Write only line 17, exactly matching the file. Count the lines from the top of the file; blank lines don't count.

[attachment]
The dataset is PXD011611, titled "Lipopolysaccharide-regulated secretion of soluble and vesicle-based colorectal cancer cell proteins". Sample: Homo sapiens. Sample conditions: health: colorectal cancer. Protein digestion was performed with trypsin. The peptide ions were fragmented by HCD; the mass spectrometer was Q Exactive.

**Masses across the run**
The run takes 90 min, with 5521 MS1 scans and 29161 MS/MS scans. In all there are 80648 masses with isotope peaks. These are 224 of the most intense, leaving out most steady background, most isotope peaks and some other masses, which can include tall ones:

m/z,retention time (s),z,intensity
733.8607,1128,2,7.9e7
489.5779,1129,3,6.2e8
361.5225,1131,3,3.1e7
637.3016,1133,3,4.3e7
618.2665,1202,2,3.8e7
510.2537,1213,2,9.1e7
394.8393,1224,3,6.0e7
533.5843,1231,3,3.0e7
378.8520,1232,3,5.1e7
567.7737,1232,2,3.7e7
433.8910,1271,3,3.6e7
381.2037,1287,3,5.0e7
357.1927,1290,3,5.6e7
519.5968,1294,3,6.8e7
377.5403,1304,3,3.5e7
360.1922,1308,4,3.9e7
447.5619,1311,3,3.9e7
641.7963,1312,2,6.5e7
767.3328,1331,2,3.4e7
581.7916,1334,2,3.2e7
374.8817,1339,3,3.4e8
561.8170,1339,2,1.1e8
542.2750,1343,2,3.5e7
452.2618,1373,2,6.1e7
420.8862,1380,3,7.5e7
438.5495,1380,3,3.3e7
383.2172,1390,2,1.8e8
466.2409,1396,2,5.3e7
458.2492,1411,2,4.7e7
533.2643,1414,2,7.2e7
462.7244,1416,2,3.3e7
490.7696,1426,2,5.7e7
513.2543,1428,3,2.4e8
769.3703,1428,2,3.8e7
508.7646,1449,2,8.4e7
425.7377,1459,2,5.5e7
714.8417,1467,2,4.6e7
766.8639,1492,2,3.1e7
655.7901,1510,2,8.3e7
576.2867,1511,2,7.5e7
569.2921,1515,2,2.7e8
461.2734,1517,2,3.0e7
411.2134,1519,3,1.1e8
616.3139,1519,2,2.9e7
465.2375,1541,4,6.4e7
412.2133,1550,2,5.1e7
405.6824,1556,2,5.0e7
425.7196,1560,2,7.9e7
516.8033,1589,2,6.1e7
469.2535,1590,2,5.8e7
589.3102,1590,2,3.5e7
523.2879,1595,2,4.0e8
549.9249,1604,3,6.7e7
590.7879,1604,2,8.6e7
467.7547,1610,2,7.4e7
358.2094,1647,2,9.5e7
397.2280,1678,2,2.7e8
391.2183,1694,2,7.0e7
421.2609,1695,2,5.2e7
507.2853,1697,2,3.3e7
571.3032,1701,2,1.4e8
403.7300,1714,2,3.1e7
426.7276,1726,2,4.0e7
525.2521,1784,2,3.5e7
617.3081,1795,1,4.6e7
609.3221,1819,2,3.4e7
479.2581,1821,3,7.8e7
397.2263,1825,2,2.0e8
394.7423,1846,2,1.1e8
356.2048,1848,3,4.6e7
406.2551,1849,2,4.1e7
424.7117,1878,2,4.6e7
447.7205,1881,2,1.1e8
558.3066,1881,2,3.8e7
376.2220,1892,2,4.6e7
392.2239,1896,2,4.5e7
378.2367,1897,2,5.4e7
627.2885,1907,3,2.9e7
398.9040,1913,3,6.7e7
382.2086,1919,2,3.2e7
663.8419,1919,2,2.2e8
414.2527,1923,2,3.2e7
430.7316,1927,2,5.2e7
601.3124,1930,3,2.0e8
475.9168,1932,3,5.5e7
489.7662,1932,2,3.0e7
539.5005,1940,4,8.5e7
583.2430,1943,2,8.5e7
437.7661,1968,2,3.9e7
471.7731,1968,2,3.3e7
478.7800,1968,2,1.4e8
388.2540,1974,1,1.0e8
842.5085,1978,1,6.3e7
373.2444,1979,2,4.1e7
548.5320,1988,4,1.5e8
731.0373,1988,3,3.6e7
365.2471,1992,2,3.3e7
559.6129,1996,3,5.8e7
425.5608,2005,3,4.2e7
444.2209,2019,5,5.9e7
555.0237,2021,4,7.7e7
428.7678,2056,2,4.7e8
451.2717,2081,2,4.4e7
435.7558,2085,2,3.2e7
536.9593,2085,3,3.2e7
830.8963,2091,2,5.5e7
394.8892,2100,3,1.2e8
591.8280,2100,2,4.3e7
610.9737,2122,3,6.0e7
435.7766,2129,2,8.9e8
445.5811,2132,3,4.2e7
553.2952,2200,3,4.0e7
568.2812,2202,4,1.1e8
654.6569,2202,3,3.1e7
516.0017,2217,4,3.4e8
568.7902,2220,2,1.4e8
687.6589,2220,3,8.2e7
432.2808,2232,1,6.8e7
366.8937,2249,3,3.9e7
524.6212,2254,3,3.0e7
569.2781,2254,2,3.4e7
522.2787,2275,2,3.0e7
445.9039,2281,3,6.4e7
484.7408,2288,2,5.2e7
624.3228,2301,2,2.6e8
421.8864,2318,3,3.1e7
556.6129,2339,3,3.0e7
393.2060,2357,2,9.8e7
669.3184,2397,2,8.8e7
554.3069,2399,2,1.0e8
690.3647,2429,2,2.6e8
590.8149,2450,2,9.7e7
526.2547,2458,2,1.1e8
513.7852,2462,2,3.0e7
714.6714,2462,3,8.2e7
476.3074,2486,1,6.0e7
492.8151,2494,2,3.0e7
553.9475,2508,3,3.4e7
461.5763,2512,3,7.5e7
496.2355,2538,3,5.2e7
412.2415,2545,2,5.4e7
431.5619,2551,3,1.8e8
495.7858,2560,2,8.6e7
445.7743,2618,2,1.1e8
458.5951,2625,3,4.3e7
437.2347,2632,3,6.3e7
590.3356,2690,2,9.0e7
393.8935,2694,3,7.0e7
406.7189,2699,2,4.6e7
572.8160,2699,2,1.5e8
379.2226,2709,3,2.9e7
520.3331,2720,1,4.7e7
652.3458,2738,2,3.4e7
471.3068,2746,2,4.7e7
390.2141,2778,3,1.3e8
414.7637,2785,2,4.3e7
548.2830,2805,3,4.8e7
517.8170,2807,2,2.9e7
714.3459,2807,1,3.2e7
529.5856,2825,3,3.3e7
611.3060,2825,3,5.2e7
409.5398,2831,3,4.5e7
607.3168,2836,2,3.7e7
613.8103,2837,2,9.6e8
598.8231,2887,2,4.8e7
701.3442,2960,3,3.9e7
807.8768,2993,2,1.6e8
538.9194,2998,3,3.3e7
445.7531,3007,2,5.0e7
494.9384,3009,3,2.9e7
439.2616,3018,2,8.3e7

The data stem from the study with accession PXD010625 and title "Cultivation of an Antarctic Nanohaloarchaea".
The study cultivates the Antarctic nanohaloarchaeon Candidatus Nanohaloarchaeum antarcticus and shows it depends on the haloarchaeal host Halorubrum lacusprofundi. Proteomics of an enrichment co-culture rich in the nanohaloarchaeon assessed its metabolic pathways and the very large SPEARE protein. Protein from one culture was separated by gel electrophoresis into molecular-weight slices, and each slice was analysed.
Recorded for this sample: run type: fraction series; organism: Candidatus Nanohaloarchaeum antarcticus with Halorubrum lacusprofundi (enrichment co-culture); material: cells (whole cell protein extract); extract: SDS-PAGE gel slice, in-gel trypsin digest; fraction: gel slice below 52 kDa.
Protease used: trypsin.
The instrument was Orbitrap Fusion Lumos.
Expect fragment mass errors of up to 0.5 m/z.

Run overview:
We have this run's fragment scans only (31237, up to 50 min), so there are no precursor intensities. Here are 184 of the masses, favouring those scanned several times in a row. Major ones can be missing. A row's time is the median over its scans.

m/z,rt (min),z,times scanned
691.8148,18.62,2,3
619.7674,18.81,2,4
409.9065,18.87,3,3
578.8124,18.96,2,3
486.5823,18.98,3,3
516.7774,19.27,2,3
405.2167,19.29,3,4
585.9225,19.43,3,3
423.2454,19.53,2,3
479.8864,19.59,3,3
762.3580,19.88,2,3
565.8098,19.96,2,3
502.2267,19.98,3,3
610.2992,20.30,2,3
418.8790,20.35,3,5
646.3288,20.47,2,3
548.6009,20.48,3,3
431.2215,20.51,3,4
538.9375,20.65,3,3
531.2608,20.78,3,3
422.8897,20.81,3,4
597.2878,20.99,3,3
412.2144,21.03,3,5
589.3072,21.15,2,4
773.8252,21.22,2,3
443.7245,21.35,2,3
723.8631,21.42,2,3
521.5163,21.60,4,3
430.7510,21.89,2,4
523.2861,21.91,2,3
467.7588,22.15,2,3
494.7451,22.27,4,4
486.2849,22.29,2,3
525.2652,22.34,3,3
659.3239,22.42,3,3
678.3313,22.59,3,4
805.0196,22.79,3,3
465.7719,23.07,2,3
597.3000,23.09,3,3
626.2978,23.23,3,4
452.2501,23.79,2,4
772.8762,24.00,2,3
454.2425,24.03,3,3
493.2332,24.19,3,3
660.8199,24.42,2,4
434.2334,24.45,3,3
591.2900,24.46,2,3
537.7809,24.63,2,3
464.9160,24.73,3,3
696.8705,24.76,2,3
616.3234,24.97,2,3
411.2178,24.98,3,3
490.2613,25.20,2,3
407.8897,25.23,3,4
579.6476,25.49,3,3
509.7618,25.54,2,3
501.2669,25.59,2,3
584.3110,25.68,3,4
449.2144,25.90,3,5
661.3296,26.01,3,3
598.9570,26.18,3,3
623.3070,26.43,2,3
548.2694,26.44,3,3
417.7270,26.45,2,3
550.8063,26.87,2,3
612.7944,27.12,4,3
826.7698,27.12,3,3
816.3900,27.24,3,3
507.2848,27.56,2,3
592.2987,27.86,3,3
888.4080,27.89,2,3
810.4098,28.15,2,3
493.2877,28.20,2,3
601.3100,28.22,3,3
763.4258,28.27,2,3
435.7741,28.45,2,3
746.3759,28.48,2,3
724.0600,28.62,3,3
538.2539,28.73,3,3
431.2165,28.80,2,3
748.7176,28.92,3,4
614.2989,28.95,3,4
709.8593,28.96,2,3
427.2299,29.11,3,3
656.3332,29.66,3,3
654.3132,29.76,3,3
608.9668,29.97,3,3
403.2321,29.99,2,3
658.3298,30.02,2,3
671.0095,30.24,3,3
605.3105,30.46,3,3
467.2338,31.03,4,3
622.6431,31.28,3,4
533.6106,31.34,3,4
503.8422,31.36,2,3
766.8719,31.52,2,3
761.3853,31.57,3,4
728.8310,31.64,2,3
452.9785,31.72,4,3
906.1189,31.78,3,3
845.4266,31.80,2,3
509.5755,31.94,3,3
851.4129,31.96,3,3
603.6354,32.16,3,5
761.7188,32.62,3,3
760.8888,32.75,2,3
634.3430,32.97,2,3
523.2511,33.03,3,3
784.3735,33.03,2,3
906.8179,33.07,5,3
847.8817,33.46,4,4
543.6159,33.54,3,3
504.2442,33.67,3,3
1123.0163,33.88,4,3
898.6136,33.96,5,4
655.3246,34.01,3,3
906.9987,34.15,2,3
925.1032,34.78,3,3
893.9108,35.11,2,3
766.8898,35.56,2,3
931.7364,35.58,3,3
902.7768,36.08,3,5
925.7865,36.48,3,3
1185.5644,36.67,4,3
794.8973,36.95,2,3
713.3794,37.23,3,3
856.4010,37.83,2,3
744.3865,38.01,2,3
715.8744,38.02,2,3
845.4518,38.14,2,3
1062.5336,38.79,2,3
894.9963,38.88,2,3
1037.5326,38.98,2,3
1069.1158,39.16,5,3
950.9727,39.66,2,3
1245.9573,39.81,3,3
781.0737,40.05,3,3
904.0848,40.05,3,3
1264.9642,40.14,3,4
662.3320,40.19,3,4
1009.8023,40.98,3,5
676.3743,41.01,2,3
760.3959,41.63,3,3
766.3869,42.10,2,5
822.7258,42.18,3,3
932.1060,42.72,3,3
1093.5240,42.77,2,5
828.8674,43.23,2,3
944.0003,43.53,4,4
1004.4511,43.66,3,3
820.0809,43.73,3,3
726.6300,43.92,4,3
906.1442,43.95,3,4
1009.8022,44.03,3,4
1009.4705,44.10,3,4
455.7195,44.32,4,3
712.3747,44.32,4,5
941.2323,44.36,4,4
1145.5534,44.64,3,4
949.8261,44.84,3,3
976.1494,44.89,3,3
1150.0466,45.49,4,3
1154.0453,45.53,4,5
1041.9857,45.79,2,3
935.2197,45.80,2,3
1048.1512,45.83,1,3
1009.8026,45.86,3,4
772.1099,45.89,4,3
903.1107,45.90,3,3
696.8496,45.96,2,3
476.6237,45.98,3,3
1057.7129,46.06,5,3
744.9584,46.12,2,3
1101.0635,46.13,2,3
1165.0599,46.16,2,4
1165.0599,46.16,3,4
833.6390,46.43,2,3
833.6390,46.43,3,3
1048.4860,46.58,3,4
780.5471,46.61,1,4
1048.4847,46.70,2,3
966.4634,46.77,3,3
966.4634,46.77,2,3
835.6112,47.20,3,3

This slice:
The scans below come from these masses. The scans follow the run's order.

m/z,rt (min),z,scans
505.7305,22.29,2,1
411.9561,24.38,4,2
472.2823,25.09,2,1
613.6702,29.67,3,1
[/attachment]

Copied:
357.1927,1290,3,5.6e7